In the ‘80s, he entered a nuclear missile facility and destroyed key instruments and papers. The following decade found Daniel Berrigan protesting the Gulf War, the Kosovo War, the United States invasion of Afghanistan and Iraq and abortion. Three years ago, when Berrigan was 92, he joined the Occupy Wall Street movement in New York’s Zuccotti Park.

He inspired “the radical priest” in Paul Simon’s “Me and Julio…” Time magazine put him and Phil on the cover on January 25, 1971, with the headline: “Rebel Priests: The Curious Case of the Berrigans.” He also became close friends with actor Martin Sheen, who joined in acts of civil disobedience. During these many years, Daniel was also publishing more than 50 books, teaching in various universities and colleges, and leading retreats.

Today, Daniel is 94 and living in Murray-Weigel Hall, the Jesuit health care community in the Bronx. He has difficulty communicating, but he continues to inspire peace and justice activists across the globe. He inspires so many young people, even today, not just because of his brave actions but also because he has lived according to the Gospels as he sees them.

On the surface, Berrigan seems like an unlikely candidate to rebel against the status quo. Eric Martin is a doctoral student of theology at Fordham University who is working with Cosacchi on the book. “When I read about Dr. King or Oscar Romero or Cesar Chavez, it’s clear to me that they are part of a people who are oppressed in some way, and Daniel was not,” said Martin. “He was part of the power structure; he’s white; he’s a priest. There was no real reason for him to engage in what he engaged in.”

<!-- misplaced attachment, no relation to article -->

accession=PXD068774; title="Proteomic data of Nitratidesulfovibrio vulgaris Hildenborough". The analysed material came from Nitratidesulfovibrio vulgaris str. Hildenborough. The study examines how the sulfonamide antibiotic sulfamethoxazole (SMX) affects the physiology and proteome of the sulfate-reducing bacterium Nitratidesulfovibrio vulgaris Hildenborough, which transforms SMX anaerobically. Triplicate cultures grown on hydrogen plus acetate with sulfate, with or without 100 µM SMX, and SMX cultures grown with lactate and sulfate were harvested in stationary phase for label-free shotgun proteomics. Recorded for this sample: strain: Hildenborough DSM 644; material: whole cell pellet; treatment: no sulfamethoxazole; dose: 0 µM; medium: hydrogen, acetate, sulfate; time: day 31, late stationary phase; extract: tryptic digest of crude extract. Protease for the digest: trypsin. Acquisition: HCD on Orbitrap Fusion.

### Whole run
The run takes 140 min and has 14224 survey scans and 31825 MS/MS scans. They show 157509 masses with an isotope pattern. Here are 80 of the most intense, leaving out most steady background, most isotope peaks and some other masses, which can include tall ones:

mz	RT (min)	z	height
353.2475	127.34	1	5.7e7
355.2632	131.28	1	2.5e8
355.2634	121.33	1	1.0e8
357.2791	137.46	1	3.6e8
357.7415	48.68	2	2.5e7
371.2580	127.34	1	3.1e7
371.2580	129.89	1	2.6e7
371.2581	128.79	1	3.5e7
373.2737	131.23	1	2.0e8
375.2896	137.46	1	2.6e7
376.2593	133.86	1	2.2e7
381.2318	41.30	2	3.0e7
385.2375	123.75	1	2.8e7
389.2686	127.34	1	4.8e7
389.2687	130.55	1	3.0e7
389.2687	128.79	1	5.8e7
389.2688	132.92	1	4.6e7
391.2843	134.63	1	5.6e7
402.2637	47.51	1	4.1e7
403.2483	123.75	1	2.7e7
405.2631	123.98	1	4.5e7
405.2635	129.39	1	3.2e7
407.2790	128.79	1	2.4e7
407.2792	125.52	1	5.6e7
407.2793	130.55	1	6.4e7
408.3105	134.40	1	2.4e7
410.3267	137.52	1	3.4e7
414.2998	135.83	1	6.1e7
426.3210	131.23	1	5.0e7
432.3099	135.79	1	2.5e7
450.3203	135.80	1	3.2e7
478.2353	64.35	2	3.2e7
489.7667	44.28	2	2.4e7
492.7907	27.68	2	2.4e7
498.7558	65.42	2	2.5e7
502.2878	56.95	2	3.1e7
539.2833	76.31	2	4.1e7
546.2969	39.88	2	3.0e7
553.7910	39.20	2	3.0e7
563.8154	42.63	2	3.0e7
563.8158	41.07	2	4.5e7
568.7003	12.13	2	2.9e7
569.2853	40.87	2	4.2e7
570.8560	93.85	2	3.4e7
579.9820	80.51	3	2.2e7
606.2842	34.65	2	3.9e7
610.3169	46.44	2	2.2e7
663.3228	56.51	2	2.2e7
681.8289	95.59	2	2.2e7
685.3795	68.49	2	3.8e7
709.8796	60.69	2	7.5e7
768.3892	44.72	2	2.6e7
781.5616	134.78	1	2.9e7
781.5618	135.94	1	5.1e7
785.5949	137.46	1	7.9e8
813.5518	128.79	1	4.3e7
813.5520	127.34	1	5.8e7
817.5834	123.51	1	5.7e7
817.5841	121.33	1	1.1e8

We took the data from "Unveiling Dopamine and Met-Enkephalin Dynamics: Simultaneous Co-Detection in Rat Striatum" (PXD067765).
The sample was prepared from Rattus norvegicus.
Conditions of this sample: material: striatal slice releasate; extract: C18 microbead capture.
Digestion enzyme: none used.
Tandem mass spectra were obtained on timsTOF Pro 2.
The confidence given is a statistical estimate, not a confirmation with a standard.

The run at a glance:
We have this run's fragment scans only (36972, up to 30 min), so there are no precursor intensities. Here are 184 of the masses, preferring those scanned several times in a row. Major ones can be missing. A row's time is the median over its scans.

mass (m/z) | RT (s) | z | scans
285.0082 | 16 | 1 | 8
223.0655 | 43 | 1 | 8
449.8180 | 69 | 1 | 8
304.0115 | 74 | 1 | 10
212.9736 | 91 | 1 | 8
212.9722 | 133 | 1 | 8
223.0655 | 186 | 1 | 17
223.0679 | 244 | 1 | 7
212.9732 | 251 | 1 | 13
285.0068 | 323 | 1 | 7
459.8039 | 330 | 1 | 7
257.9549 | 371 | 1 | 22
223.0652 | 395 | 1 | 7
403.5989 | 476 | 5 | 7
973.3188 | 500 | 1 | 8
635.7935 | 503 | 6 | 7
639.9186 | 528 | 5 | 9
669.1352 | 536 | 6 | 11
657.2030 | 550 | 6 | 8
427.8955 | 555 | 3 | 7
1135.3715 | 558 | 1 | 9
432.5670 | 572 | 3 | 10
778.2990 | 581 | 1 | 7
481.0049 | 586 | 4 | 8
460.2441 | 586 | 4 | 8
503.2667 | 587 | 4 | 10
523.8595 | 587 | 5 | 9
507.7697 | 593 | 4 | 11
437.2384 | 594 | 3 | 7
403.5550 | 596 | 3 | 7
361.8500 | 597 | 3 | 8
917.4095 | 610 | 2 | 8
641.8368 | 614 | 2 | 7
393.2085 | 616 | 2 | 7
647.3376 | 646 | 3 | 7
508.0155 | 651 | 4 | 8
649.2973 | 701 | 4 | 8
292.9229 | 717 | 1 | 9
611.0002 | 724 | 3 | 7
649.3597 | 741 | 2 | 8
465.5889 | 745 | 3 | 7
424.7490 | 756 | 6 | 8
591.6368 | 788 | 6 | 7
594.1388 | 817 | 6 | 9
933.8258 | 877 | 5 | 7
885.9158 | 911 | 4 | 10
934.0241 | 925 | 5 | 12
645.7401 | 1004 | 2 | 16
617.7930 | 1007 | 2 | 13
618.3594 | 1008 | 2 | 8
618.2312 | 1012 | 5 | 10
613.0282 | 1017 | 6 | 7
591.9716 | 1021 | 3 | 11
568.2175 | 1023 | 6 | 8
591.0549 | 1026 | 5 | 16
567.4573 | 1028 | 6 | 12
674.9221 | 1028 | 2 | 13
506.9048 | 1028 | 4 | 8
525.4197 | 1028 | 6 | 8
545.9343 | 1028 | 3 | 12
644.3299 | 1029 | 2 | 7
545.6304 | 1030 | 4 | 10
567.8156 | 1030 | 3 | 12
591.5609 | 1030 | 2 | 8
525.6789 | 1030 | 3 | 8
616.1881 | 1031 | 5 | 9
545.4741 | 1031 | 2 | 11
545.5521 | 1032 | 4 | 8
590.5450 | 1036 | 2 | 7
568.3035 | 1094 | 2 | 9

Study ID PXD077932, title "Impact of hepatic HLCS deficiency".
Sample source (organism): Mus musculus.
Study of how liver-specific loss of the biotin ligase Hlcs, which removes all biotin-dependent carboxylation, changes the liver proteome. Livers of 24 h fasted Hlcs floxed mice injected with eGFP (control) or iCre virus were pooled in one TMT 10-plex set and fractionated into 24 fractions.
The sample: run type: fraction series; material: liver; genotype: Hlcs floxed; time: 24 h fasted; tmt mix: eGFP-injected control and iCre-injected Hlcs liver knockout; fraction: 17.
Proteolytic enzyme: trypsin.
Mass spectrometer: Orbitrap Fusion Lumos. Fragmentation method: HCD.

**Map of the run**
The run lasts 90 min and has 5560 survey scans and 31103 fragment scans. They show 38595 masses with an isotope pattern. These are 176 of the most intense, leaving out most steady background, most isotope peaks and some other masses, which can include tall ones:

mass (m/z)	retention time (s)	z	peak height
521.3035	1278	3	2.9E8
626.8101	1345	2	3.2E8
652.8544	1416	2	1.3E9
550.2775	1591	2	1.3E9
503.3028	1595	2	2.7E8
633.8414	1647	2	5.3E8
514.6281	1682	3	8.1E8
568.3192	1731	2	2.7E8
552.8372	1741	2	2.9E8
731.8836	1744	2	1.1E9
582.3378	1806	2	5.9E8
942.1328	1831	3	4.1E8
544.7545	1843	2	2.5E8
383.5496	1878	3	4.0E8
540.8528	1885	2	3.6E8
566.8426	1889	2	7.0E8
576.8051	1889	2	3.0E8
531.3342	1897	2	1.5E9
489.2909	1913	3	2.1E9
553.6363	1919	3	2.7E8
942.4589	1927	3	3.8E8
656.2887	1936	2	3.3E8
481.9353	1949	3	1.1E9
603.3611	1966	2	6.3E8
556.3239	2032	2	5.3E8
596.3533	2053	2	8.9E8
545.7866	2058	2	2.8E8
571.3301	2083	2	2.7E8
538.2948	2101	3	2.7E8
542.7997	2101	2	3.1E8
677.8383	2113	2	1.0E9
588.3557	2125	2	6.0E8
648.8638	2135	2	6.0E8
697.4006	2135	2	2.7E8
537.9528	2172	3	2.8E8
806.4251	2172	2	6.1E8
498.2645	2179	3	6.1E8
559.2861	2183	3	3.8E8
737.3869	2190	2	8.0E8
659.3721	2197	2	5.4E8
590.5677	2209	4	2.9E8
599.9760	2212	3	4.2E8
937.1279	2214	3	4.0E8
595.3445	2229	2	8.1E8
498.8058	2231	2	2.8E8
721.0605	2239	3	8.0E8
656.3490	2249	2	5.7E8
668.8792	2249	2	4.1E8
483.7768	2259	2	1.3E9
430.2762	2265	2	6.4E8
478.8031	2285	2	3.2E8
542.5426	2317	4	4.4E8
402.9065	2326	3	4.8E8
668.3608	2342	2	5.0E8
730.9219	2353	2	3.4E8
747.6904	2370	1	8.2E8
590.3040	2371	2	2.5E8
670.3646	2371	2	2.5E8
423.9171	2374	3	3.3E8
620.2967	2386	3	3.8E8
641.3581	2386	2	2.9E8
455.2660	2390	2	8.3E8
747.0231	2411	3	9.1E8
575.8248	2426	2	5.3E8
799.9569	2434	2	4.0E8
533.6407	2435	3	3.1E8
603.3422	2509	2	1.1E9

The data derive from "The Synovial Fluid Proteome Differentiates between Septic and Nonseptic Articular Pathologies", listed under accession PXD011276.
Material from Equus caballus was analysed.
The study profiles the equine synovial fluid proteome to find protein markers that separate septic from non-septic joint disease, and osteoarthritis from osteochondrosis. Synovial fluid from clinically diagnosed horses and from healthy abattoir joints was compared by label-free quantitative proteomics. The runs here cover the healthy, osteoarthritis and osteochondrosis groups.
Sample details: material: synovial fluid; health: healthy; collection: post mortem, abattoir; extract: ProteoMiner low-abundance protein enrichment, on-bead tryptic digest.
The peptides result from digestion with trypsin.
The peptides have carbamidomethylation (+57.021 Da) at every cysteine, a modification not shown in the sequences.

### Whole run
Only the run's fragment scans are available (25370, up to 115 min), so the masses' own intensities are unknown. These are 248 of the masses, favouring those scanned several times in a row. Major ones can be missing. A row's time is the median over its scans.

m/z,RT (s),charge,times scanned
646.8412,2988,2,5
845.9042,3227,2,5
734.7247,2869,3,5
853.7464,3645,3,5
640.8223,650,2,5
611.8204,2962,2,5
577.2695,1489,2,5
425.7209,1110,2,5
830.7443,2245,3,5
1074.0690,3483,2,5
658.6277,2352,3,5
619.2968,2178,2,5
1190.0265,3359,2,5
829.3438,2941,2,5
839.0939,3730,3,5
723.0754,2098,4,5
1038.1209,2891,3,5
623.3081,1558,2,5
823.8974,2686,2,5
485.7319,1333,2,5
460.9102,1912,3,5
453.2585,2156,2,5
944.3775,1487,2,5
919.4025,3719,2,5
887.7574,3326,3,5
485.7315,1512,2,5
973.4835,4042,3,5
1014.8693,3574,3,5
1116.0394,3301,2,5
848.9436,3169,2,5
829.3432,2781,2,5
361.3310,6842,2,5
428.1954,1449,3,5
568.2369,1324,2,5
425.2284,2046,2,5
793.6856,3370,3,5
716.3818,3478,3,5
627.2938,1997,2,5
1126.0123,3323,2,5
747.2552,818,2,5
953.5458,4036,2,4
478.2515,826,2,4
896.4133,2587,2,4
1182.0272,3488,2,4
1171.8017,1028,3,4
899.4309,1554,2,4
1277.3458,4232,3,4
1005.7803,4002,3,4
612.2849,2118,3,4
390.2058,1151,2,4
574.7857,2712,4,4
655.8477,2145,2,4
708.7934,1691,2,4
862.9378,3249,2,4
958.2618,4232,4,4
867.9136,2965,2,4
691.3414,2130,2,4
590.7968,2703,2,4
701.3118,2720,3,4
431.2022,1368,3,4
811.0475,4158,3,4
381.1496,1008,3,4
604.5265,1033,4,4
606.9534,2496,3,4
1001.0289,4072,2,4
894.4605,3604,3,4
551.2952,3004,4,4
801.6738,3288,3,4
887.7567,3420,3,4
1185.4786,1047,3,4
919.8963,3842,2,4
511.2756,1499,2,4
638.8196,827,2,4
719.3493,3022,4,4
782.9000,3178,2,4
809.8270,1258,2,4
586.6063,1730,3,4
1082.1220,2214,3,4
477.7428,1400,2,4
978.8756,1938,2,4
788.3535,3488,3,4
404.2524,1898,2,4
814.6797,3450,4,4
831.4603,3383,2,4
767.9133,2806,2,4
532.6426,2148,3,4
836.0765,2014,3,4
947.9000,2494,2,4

It did take Berrigan a while to become “the radical priest.” He didn’t engage in bold civil disobedience like that at Catonsville until three decades after he joined the Jesuits in 1939. He applied to many religious orders after high school and chose the Jesuits because they were the only ones not desperately chasing him. For those years, his main occupations were teaching and writing poetry, for which he received prestigious recognition like the James Laughlin Award. But Berrigan always had seeds within him that made him fight for social justice, even if they took time to be translated into action.

    
Fr. Daniel Berrigan, SJ, following an arrest, circa 1968
   
He was born to an Irish/German-Catholic family in Virginia, Minn., where his dad worked for the unions and supported the Catholic Worker Movement. They moved to Syracuse, N.Y., when Daniel was still a young boy. His mother invited strangers in off the street to live in their house. Both parents taught him to reach out to others and to engage with the world; they sent the message that it’s important to act for what is right.